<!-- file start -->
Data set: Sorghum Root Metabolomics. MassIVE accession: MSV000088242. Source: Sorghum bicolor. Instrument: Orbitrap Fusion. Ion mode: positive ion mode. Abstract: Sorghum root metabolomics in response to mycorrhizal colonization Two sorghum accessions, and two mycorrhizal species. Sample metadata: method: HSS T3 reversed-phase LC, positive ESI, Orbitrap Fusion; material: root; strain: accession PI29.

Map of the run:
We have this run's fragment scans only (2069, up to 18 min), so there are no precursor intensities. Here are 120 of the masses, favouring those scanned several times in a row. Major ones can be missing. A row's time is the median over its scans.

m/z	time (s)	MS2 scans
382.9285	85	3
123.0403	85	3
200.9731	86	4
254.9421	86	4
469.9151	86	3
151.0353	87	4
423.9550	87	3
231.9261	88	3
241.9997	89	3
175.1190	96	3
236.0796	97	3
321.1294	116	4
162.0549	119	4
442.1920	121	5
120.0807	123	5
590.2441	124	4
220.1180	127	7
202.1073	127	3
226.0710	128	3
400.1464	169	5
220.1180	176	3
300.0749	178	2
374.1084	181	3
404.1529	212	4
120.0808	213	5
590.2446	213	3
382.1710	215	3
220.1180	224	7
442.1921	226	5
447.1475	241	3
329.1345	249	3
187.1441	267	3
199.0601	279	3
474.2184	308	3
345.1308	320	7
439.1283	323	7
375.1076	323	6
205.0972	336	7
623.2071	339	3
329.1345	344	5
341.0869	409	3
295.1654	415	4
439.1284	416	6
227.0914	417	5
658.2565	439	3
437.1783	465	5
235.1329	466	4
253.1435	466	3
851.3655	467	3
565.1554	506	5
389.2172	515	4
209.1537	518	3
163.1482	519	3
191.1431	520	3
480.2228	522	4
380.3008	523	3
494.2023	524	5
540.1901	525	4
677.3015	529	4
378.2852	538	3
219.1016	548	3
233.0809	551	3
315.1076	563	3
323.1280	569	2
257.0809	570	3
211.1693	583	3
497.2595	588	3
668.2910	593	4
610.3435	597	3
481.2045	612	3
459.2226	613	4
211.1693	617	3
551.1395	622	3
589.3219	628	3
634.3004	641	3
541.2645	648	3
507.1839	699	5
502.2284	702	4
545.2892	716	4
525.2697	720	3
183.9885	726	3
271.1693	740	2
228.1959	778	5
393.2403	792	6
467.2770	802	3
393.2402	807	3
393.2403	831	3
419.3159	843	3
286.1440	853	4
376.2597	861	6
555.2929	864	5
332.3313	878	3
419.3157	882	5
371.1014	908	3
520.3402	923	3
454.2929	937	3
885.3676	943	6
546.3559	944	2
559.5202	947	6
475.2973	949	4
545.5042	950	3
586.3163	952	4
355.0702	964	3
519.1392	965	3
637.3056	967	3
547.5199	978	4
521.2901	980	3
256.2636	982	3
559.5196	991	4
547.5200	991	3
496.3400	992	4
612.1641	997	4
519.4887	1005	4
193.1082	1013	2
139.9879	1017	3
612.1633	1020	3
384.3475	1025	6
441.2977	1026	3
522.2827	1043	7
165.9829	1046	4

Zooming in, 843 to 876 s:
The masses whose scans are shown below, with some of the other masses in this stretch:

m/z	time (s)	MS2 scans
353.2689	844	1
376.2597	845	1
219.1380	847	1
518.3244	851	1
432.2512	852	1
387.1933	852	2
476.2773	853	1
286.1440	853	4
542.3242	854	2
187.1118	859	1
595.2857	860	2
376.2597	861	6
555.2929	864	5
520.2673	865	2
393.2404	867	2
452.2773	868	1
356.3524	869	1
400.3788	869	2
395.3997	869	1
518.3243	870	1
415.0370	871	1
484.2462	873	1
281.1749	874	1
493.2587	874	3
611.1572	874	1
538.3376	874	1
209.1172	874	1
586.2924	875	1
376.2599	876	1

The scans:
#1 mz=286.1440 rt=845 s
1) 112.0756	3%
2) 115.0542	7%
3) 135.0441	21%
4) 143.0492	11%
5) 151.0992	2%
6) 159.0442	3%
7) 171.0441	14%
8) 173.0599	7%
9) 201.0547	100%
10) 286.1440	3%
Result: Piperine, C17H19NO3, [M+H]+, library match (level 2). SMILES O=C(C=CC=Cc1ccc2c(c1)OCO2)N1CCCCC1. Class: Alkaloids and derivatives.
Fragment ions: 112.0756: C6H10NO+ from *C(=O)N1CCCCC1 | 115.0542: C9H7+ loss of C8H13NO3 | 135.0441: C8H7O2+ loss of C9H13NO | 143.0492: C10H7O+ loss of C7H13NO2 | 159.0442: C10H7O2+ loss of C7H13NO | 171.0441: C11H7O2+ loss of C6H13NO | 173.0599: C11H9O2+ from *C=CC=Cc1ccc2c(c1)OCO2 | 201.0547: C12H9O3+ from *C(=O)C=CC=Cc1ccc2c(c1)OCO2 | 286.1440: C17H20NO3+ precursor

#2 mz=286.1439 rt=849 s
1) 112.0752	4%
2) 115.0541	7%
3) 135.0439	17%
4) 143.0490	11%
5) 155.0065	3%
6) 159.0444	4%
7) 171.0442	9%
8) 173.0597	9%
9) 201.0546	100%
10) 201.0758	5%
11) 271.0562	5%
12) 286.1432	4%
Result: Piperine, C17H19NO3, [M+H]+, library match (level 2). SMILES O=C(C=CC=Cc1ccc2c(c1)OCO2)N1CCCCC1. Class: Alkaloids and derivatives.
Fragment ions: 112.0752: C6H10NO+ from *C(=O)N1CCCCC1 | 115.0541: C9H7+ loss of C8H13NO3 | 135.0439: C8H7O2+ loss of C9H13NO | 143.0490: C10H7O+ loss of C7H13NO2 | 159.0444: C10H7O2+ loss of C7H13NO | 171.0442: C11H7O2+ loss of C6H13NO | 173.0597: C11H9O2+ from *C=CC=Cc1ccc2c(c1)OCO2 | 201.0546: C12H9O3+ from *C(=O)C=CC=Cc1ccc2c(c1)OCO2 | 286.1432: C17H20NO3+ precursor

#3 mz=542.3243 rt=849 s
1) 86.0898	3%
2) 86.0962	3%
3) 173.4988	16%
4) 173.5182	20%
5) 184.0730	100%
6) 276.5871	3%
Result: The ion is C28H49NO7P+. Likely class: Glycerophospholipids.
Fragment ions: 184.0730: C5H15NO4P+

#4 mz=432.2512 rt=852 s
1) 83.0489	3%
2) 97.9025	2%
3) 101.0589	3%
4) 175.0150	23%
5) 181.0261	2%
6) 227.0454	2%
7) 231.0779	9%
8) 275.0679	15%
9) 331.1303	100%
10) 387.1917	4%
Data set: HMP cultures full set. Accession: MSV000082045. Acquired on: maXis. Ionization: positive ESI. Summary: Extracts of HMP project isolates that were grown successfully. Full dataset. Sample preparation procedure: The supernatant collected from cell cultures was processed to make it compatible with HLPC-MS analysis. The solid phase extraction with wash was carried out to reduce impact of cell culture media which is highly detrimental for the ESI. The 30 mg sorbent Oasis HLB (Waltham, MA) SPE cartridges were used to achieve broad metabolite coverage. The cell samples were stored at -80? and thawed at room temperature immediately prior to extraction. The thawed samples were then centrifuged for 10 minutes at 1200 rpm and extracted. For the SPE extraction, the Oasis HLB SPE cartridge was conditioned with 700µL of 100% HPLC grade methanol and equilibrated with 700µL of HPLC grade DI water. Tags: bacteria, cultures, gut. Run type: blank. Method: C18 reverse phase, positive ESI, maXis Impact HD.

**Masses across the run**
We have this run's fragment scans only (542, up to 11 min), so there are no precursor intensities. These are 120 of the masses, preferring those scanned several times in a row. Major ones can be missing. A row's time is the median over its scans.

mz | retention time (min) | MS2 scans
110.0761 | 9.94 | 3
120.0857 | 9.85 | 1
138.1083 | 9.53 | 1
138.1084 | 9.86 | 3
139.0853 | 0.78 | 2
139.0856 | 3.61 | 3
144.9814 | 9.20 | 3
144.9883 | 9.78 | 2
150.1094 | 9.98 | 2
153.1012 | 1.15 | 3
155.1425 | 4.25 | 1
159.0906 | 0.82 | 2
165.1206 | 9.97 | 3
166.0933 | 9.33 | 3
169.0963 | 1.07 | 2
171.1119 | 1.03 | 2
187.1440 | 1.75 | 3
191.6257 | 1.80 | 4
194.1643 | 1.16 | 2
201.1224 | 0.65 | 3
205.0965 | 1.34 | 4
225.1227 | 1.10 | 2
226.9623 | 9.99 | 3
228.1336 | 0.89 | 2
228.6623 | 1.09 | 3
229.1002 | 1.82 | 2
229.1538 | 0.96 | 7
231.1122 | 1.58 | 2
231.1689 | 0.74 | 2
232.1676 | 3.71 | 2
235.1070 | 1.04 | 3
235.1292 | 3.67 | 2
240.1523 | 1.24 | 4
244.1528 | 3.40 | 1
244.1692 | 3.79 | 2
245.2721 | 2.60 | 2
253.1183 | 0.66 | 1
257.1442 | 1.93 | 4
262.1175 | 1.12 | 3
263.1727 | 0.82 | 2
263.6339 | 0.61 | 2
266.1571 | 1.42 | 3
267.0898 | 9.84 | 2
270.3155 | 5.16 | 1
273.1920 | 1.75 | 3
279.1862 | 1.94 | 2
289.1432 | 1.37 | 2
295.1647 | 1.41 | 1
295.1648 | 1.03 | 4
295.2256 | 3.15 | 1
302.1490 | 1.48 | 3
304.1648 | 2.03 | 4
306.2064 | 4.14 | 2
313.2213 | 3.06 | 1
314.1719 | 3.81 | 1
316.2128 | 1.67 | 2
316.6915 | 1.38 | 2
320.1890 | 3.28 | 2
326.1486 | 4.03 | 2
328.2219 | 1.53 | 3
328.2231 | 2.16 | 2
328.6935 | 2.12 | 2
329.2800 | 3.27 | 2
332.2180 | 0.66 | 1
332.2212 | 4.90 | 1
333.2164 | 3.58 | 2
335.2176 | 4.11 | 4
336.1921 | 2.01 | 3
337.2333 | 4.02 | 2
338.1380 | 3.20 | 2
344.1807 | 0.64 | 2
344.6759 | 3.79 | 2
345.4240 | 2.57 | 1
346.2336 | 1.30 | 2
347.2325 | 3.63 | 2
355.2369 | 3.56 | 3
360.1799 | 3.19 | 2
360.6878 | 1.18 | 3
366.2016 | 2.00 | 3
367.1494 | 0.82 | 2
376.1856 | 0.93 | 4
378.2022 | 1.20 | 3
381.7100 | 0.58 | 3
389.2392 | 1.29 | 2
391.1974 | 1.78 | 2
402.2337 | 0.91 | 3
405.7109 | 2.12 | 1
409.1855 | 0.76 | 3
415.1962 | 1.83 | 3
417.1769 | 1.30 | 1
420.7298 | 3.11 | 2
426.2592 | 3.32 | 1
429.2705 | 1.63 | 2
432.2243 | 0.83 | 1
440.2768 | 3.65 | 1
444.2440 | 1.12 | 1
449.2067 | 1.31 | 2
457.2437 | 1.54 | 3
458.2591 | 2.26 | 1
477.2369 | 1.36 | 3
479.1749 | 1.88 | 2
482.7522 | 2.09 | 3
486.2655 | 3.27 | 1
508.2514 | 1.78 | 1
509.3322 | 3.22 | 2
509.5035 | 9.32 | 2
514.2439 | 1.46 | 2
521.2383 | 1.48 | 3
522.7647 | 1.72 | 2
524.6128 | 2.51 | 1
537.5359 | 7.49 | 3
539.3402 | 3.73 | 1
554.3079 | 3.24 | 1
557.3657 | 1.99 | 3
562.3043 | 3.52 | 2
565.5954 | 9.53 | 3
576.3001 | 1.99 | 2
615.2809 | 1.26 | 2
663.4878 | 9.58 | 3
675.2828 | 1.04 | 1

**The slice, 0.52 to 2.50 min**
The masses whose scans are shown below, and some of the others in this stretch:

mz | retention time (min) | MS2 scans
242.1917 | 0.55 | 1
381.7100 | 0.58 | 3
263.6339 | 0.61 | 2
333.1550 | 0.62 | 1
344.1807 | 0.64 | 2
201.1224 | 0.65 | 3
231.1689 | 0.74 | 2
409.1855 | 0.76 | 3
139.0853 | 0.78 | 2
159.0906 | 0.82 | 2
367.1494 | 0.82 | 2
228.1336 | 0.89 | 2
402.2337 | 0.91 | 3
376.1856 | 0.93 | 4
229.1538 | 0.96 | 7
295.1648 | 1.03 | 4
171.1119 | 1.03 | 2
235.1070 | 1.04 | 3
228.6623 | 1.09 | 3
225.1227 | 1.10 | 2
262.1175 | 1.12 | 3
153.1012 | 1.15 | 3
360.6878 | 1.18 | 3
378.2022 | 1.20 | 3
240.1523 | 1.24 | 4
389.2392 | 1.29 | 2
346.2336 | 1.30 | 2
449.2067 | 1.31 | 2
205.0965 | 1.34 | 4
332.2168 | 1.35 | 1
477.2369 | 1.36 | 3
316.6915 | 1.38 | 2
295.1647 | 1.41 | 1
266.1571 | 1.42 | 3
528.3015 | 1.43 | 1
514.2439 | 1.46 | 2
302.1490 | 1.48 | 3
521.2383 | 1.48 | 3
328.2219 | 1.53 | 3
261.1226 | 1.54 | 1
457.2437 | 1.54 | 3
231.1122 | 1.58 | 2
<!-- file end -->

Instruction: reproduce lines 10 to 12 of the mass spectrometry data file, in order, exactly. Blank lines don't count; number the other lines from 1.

151.0353	87	4
423.9550	87	3
231.9261	88	3